Friday, March 21, 2014

March 21 - Trisomy 21 Day

Copyright © Françoise Herrmann

Translators, please update your termbases!

In 2006, March 21 was declared the International Trisomy 21 Syndrome Day (also known as Down’s Syndrome Day). This date was chosen because it contains the scientific explanation of this condition affecting about 1 in 1000 live births worldwide [WHO].

 Indeed Trisomy 21 Syndrome arises as an extra 3rd chromosome in what is normally a pair of chromosomes in position No. 21.  For people affected with Trisomy 21, this extra chromosome at position 21 is present in every single cell, and it thus causes a whole array of symptoms and conditions which are well described and all part of the Trisomy 21 Syndrome.

Since the breakthrough discovery of Trisomy 21 (the genetic cause of Down’s Syndrome) in 1959, other trisomies have been identified such as Trisomy 18 (Edward's Syndrome) and Trisomy 13 (Patua’s Syndrome), which may be detected via ultrasound and other tests during pregnancy.

The eponymic term “Down’s Syndrome”,  a term bearing the name of the 19th century British physician John Langdon Down who first described this condition, should probably be completely replaced by the new Trisomy 21 explanatory designation. This is because however empathetic Sir Langdon Down’s description of Trisomy 21, it was exclusively based on observation and racial feature characterization, which appears both truly offensive in the 21st century, and completely erroneous.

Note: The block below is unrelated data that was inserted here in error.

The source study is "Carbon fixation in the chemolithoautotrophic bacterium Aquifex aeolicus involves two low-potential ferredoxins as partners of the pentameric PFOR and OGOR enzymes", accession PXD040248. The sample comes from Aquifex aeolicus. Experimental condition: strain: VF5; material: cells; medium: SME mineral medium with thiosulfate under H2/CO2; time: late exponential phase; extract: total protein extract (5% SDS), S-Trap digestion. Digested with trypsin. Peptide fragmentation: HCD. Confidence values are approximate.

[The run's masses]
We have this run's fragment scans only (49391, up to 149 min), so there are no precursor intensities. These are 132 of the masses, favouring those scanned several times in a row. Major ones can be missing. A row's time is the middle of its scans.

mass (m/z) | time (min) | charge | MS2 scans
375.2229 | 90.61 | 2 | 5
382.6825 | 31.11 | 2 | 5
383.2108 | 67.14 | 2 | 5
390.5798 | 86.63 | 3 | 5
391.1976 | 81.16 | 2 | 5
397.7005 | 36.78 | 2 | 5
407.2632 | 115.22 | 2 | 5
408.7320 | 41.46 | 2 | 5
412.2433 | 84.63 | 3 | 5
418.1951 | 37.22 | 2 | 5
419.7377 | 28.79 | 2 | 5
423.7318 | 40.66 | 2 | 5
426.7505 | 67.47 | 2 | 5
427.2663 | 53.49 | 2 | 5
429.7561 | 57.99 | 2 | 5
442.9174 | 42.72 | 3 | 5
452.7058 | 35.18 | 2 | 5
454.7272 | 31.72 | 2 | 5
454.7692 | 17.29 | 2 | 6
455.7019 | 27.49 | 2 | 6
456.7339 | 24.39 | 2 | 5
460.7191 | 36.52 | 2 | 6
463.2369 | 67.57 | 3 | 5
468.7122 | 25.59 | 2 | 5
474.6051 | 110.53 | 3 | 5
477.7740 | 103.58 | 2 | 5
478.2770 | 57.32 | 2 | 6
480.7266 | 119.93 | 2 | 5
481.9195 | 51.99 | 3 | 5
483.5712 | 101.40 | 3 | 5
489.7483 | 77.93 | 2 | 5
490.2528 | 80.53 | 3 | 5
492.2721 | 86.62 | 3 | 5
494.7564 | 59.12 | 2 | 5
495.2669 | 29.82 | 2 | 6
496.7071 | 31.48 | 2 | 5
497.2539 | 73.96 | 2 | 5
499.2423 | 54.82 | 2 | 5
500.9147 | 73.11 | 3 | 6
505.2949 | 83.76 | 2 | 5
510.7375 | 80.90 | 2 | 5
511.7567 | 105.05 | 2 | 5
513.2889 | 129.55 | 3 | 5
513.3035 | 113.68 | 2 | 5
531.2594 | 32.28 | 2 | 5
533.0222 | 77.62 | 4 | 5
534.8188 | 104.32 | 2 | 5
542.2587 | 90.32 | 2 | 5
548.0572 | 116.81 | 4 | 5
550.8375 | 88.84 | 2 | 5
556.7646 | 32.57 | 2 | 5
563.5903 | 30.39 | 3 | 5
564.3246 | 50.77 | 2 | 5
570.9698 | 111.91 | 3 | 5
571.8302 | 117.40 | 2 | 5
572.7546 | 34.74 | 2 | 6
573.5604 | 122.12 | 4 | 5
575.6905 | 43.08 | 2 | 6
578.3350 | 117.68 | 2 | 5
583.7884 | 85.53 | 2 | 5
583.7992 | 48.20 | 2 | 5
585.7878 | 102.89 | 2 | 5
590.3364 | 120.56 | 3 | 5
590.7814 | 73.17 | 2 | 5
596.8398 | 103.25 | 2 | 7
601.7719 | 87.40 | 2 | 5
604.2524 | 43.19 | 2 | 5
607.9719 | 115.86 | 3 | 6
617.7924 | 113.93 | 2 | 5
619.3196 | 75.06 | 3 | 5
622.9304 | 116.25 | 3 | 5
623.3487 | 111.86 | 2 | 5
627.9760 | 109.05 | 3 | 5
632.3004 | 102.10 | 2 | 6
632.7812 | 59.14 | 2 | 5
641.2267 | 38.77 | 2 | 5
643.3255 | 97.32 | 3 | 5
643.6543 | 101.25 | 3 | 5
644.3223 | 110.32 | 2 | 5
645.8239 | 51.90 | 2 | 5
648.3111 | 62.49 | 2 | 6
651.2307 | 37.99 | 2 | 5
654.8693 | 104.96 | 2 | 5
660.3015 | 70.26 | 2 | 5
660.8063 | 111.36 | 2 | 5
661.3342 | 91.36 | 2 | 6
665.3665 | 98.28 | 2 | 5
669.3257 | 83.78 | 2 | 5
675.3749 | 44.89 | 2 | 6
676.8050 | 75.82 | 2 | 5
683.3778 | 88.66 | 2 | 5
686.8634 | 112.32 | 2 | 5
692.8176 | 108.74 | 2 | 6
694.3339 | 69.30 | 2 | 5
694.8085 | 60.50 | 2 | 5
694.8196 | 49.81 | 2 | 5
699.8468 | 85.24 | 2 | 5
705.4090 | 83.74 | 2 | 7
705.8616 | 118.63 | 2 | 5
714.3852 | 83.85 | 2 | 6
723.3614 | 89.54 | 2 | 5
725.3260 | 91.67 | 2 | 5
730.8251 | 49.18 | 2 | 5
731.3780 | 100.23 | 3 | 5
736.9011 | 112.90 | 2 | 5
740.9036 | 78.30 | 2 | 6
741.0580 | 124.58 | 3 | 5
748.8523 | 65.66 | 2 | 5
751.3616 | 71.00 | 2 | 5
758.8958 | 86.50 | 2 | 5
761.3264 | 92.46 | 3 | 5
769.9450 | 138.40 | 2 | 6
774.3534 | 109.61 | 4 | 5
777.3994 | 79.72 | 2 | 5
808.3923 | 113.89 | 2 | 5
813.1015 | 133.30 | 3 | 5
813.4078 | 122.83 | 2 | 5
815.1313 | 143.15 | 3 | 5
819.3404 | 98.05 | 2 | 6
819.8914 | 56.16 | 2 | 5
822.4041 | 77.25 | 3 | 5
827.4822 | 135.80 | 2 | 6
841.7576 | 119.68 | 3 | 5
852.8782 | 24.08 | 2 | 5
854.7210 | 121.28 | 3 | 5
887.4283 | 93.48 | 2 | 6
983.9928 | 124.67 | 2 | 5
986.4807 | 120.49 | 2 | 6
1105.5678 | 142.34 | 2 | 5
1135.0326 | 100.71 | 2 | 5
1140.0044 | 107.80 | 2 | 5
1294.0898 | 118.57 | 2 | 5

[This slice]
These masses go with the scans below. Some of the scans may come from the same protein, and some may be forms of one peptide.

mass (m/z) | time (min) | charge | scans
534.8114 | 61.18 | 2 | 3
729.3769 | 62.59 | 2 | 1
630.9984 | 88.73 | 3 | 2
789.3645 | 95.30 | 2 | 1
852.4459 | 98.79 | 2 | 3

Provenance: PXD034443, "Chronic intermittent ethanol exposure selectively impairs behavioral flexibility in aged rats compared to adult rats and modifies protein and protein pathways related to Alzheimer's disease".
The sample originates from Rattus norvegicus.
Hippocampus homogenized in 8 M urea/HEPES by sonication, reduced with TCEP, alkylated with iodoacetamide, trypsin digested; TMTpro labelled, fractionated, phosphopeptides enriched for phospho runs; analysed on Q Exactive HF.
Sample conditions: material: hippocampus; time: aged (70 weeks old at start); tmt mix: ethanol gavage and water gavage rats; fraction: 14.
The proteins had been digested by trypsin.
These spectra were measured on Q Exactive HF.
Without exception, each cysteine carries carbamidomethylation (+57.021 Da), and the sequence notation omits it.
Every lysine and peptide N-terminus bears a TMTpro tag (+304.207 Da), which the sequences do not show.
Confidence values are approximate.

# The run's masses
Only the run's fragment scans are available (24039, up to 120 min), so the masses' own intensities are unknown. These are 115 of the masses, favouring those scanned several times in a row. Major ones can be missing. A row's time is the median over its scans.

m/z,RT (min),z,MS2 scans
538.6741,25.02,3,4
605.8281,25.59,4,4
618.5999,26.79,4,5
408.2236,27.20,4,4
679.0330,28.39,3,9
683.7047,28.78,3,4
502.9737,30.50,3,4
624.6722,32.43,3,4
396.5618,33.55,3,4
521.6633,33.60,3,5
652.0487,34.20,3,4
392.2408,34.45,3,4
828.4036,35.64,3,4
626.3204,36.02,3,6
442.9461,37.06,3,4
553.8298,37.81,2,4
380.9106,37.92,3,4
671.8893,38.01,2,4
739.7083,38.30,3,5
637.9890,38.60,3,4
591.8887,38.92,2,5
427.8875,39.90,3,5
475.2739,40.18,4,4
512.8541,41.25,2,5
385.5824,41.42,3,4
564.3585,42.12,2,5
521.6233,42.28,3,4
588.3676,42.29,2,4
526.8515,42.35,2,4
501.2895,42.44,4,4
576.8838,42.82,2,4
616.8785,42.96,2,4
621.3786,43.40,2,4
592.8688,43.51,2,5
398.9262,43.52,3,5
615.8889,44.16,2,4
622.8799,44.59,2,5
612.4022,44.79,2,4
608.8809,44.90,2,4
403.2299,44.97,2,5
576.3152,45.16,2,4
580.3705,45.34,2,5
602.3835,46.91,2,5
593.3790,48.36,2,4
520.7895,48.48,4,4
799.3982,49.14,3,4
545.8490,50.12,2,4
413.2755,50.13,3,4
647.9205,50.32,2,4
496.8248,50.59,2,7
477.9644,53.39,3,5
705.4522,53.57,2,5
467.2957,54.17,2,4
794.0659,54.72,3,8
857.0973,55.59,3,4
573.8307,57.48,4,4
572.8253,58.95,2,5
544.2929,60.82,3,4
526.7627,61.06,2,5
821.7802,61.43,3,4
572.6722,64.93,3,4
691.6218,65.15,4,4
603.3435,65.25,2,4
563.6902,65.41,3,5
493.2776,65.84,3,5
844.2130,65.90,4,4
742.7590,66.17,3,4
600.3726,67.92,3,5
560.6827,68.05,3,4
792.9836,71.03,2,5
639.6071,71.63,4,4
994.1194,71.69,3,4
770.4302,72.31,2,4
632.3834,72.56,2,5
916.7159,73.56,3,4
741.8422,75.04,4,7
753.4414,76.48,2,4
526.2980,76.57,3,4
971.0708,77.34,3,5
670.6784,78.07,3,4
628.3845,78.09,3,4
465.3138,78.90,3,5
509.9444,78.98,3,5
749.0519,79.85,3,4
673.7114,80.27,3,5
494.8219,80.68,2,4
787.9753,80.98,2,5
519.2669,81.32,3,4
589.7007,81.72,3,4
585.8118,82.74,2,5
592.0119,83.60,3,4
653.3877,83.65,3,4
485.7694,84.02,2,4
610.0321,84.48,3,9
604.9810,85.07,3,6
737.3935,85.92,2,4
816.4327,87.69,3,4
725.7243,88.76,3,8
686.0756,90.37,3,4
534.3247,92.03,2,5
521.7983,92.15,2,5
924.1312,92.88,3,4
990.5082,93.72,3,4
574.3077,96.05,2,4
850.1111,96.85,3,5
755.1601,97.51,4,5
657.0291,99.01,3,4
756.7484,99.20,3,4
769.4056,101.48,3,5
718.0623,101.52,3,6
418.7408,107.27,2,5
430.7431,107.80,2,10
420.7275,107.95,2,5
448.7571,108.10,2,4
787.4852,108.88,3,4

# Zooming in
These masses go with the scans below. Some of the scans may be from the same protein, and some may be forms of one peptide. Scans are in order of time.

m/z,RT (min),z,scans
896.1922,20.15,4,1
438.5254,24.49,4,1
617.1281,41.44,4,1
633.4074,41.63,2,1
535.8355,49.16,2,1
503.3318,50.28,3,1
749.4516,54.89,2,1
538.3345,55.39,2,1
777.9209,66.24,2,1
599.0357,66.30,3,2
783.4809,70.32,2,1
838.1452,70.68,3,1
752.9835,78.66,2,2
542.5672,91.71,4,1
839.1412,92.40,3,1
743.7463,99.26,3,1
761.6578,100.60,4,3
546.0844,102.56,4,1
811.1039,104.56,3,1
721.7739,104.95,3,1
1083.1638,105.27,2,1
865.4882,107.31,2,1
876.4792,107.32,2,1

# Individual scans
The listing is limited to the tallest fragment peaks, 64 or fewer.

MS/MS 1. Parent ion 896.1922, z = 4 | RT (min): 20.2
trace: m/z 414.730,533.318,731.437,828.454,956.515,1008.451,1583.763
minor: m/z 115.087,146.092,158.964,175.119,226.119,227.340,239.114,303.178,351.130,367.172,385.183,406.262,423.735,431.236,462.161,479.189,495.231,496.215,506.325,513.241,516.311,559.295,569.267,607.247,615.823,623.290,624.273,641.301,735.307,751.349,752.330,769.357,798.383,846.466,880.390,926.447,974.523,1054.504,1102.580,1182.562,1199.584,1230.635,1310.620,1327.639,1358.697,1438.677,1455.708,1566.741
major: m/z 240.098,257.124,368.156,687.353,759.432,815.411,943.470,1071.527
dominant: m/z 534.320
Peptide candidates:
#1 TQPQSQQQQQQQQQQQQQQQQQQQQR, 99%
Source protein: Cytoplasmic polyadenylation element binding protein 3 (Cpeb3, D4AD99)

Down’s description termed Observations on the ethnic characteristics of idiots [Down,  1866] purported that various conditions could be characterized according to ethnic feature, and in particular that people affected with Trisomy 21 could be classified as “idiots with Mongolian features”, hence the term “mongolism” or “mongloid” that is also applied to people born with Trisomy 21.

Hard to believe… In any event this is one huge indicator of how much very respectful misunderstanding has surrounded people with Trisomy 21. A situation that is acknowledged by the NIH, for example, noting that 50 years after the discovery of Trisomy 21, the term "mongolism" is still widely and inappropriately used [NIH].

 If you would like to continue to tip the scales towards access and equality for all in celebration of this extra chromosome day, visit

 Or, you could just think 2 and add a third something to whatever..     .
Being born with Trisomy 21 is after all having something extra that no one else has.

Down, J.L. (1866). Observations on an ethnic classification of idiots. London Hospital Reports, 2:259-262.
WDSD – World Down Syndrome Day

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